A Beaconsfield cartoonist started a fire at a hotel as he sought revenge on an escort after romance failed to sparkle, a court heard.

John Graeme Davide, of Kinellan Court, donned 3D cinema glasses and a pork pie hat for the arson attack.

He acted out of a “burning feeling of injustice that he had been exploited”, London's Appeal Court heard.

The 48-year-old was jailed for two-and-a-half years at Harrow Crown Court on July 19.

Two weeks before the attack - on February 18 2016 - Davide met with an escort and paid £500 for overnight services.

He wanted to leave early, and demanded a partial refund, but was left fearing for his safety after he became aware of another man in the bathroom.

Feeling “exploited by the escort and her pimp” Davide “hatched a plan” to get revenge, tracked her down and made another appointment as a new customer using an unregistered phone.

Davide then arranged to meet her at the Holiday Inn, in Watford, donned his disguise and went to the hotel.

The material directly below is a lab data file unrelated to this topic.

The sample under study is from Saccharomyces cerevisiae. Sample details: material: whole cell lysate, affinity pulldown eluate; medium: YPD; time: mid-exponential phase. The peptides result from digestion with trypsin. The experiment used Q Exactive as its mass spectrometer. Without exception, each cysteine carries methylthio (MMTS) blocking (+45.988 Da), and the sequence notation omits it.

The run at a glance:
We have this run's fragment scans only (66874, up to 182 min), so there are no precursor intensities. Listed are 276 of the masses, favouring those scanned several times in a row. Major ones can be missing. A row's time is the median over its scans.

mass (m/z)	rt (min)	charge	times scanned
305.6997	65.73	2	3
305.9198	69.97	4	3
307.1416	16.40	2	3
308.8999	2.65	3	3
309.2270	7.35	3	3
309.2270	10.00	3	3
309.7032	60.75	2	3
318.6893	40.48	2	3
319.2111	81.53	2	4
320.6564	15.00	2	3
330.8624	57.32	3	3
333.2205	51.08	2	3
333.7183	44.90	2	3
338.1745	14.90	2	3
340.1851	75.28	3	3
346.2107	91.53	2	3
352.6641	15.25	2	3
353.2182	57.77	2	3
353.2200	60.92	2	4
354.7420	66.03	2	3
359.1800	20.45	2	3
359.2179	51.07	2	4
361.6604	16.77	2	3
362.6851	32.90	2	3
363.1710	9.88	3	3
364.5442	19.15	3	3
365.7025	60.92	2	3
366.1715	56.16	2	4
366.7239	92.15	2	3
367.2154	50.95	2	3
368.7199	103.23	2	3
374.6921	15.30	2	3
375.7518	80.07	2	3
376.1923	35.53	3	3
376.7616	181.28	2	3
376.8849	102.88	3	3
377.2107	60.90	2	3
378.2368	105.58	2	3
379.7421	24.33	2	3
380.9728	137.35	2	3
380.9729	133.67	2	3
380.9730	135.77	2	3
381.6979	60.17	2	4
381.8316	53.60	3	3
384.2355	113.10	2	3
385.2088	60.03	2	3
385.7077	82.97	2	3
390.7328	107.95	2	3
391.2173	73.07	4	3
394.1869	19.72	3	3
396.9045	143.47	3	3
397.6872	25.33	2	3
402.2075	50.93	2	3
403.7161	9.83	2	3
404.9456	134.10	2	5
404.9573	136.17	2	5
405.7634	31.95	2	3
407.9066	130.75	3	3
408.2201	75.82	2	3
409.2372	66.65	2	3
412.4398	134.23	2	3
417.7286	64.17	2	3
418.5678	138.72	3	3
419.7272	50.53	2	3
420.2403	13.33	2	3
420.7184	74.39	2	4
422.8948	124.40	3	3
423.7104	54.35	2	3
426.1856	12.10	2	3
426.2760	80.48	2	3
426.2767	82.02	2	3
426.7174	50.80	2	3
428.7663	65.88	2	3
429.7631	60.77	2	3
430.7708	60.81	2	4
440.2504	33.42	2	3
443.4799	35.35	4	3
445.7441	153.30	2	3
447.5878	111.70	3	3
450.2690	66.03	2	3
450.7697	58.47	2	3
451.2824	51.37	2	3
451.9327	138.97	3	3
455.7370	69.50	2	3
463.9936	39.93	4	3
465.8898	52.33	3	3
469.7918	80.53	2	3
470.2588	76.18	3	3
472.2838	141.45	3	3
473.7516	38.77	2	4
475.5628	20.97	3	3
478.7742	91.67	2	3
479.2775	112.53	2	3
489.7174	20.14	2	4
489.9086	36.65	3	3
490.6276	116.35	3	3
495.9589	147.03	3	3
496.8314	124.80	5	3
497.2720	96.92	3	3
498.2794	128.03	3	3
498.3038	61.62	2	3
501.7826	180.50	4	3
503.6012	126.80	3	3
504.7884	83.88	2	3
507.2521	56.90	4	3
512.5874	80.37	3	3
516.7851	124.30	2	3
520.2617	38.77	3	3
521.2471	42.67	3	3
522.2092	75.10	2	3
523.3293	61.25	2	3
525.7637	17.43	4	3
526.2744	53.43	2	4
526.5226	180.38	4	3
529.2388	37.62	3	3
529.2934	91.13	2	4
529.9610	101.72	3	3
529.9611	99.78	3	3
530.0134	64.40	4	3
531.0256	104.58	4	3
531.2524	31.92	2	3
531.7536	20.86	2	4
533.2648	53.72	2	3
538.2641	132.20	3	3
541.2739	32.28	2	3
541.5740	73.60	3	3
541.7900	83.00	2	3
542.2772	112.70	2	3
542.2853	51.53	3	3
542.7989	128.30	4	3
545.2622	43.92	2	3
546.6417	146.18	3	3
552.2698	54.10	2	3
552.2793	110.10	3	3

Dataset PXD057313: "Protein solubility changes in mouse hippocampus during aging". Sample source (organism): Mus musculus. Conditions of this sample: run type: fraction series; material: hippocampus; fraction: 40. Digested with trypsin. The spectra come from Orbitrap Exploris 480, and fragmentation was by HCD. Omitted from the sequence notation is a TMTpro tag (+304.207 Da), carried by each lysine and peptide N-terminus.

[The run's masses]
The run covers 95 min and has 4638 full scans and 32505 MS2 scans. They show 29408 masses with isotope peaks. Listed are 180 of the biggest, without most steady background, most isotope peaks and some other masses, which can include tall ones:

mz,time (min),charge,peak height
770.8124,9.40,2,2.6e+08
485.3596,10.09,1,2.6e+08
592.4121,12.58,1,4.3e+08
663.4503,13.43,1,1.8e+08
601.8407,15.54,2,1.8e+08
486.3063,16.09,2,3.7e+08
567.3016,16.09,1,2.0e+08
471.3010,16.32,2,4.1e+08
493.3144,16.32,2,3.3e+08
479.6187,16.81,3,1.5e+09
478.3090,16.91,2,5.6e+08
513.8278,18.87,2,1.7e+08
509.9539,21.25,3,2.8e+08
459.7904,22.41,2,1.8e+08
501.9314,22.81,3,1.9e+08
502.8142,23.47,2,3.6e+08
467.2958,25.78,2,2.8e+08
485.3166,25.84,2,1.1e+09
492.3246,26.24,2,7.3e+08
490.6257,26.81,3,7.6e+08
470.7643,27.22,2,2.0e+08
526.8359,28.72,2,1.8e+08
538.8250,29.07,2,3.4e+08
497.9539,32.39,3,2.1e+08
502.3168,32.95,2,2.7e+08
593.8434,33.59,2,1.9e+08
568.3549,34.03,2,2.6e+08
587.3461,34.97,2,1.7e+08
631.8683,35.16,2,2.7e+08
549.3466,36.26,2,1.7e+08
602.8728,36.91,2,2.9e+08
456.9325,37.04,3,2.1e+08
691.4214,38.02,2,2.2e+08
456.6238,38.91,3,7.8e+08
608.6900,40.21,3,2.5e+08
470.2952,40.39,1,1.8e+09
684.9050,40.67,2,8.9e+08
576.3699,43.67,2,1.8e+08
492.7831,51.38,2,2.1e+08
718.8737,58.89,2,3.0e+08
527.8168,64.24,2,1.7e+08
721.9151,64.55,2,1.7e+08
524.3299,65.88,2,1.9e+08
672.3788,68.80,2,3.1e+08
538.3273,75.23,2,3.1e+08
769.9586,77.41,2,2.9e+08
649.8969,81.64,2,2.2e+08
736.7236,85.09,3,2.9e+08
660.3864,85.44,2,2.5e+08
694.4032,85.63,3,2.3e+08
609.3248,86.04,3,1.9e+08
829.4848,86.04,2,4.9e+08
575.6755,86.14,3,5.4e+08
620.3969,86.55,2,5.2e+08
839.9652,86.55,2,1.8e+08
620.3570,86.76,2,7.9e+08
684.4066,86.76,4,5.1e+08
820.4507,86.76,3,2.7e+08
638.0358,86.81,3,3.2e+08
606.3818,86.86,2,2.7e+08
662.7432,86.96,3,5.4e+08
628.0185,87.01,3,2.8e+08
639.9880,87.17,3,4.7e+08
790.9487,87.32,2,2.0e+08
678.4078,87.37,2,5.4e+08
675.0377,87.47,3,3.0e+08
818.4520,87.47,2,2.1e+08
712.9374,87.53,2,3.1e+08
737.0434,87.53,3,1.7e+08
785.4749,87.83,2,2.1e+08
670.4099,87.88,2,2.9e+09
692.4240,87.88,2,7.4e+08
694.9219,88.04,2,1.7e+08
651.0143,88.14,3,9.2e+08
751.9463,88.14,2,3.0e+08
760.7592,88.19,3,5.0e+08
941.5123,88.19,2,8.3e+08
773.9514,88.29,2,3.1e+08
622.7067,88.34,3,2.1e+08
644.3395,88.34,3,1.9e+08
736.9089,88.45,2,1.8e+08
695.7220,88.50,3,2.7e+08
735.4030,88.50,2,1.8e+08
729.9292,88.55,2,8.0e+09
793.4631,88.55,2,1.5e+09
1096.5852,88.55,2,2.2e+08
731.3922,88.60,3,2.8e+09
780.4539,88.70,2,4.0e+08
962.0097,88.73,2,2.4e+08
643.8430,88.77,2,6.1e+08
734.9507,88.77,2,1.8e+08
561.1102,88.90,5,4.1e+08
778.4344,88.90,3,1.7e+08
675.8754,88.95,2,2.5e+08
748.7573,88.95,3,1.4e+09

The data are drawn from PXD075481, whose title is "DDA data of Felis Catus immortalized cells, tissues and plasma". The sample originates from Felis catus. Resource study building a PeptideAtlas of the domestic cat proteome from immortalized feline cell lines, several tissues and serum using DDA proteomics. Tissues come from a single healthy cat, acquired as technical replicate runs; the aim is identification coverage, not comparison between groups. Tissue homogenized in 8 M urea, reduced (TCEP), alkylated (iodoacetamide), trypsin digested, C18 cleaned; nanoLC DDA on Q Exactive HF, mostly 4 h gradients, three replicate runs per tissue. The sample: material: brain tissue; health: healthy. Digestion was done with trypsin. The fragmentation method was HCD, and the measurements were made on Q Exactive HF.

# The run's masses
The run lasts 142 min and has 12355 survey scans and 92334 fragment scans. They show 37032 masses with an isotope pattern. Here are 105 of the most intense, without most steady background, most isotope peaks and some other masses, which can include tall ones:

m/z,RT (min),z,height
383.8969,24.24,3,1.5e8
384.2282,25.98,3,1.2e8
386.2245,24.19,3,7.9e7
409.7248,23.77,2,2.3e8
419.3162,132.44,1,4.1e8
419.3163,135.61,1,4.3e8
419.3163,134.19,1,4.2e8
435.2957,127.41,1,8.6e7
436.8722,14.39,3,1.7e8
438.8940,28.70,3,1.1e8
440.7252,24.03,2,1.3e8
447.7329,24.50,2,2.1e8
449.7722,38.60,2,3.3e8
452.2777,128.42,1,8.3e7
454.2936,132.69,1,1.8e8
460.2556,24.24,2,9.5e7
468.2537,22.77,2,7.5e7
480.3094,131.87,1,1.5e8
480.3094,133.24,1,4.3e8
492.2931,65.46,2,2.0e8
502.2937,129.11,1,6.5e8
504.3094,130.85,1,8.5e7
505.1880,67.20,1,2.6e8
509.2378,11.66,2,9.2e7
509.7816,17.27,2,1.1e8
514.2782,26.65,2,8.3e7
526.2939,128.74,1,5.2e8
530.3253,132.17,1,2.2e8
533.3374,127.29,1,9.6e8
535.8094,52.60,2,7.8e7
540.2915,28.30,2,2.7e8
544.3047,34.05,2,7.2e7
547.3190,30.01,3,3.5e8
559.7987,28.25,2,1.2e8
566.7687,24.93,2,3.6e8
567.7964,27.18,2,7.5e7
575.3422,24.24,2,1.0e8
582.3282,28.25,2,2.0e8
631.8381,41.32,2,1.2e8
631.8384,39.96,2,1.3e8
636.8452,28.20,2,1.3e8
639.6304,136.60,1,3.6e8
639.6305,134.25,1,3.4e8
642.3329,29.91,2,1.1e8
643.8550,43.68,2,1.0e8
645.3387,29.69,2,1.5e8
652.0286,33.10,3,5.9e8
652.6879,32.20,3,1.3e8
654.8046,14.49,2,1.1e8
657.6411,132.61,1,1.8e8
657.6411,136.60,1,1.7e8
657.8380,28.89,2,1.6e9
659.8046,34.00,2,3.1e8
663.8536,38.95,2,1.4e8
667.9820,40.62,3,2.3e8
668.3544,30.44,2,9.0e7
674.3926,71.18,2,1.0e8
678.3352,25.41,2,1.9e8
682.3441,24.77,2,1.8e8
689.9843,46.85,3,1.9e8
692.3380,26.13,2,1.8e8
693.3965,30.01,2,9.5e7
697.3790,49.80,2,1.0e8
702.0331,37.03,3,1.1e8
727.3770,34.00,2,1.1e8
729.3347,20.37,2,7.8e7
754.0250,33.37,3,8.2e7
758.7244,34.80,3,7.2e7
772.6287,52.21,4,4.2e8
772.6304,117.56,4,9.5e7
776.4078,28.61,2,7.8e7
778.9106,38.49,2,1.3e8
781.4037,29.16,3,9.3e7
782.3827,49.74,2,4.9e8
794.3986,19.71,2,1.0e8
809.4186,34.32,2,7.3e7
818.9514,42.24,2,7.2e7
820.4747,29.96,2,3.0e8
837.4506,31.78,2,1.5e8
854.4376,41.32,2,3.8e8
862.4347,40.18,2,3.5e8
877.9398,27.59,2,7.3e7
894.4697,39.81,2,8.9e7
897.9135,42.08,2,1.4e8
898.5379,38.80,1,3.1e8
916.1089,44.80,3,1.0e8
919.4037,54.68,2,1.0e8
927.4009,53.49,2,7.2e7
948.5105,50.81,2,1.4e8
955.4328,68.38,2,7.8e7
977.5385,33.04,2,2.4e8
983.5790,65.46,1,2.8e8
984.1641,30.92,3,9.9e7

He filled an Evian bottle with petrol before placing it outside the room where he thought the escort and her pimp were and set light to it.

The fire alarm went off and a hotel guest was able to put the fire out with an extinguisher.

No damage was caused. A fire investigation found the “petrol bomb, if simply lit and not thrown, is no more than a giant candle”.

Davide was seen on CCTV footage, which featured on Crimewatch in September last year.

He was arrested and admitted to police what he had done. He told them he had been “motivated by a desire to frighten the escort and teach her a lesson”.

The judge who jailed him accepted he was remorseful and had long-standing emotional issues.

A psychiatric report described how he was suffering from a marked adjustment disorder at the time of the attack as a “direct result of his experience with the escort”.

Sarah Forshaw QC, for Davide, argued that his jail term was too tough and should have been suspended.

She pointed to his previous character and references which described him as “selfless and kind-hearted”, but Mr Justice Goss ruled that the attack was planned.

"Although in the event no damage was caused and the fire was extinguished, Davide did not in reality know what was going to happen.”

The appeal was dismissed.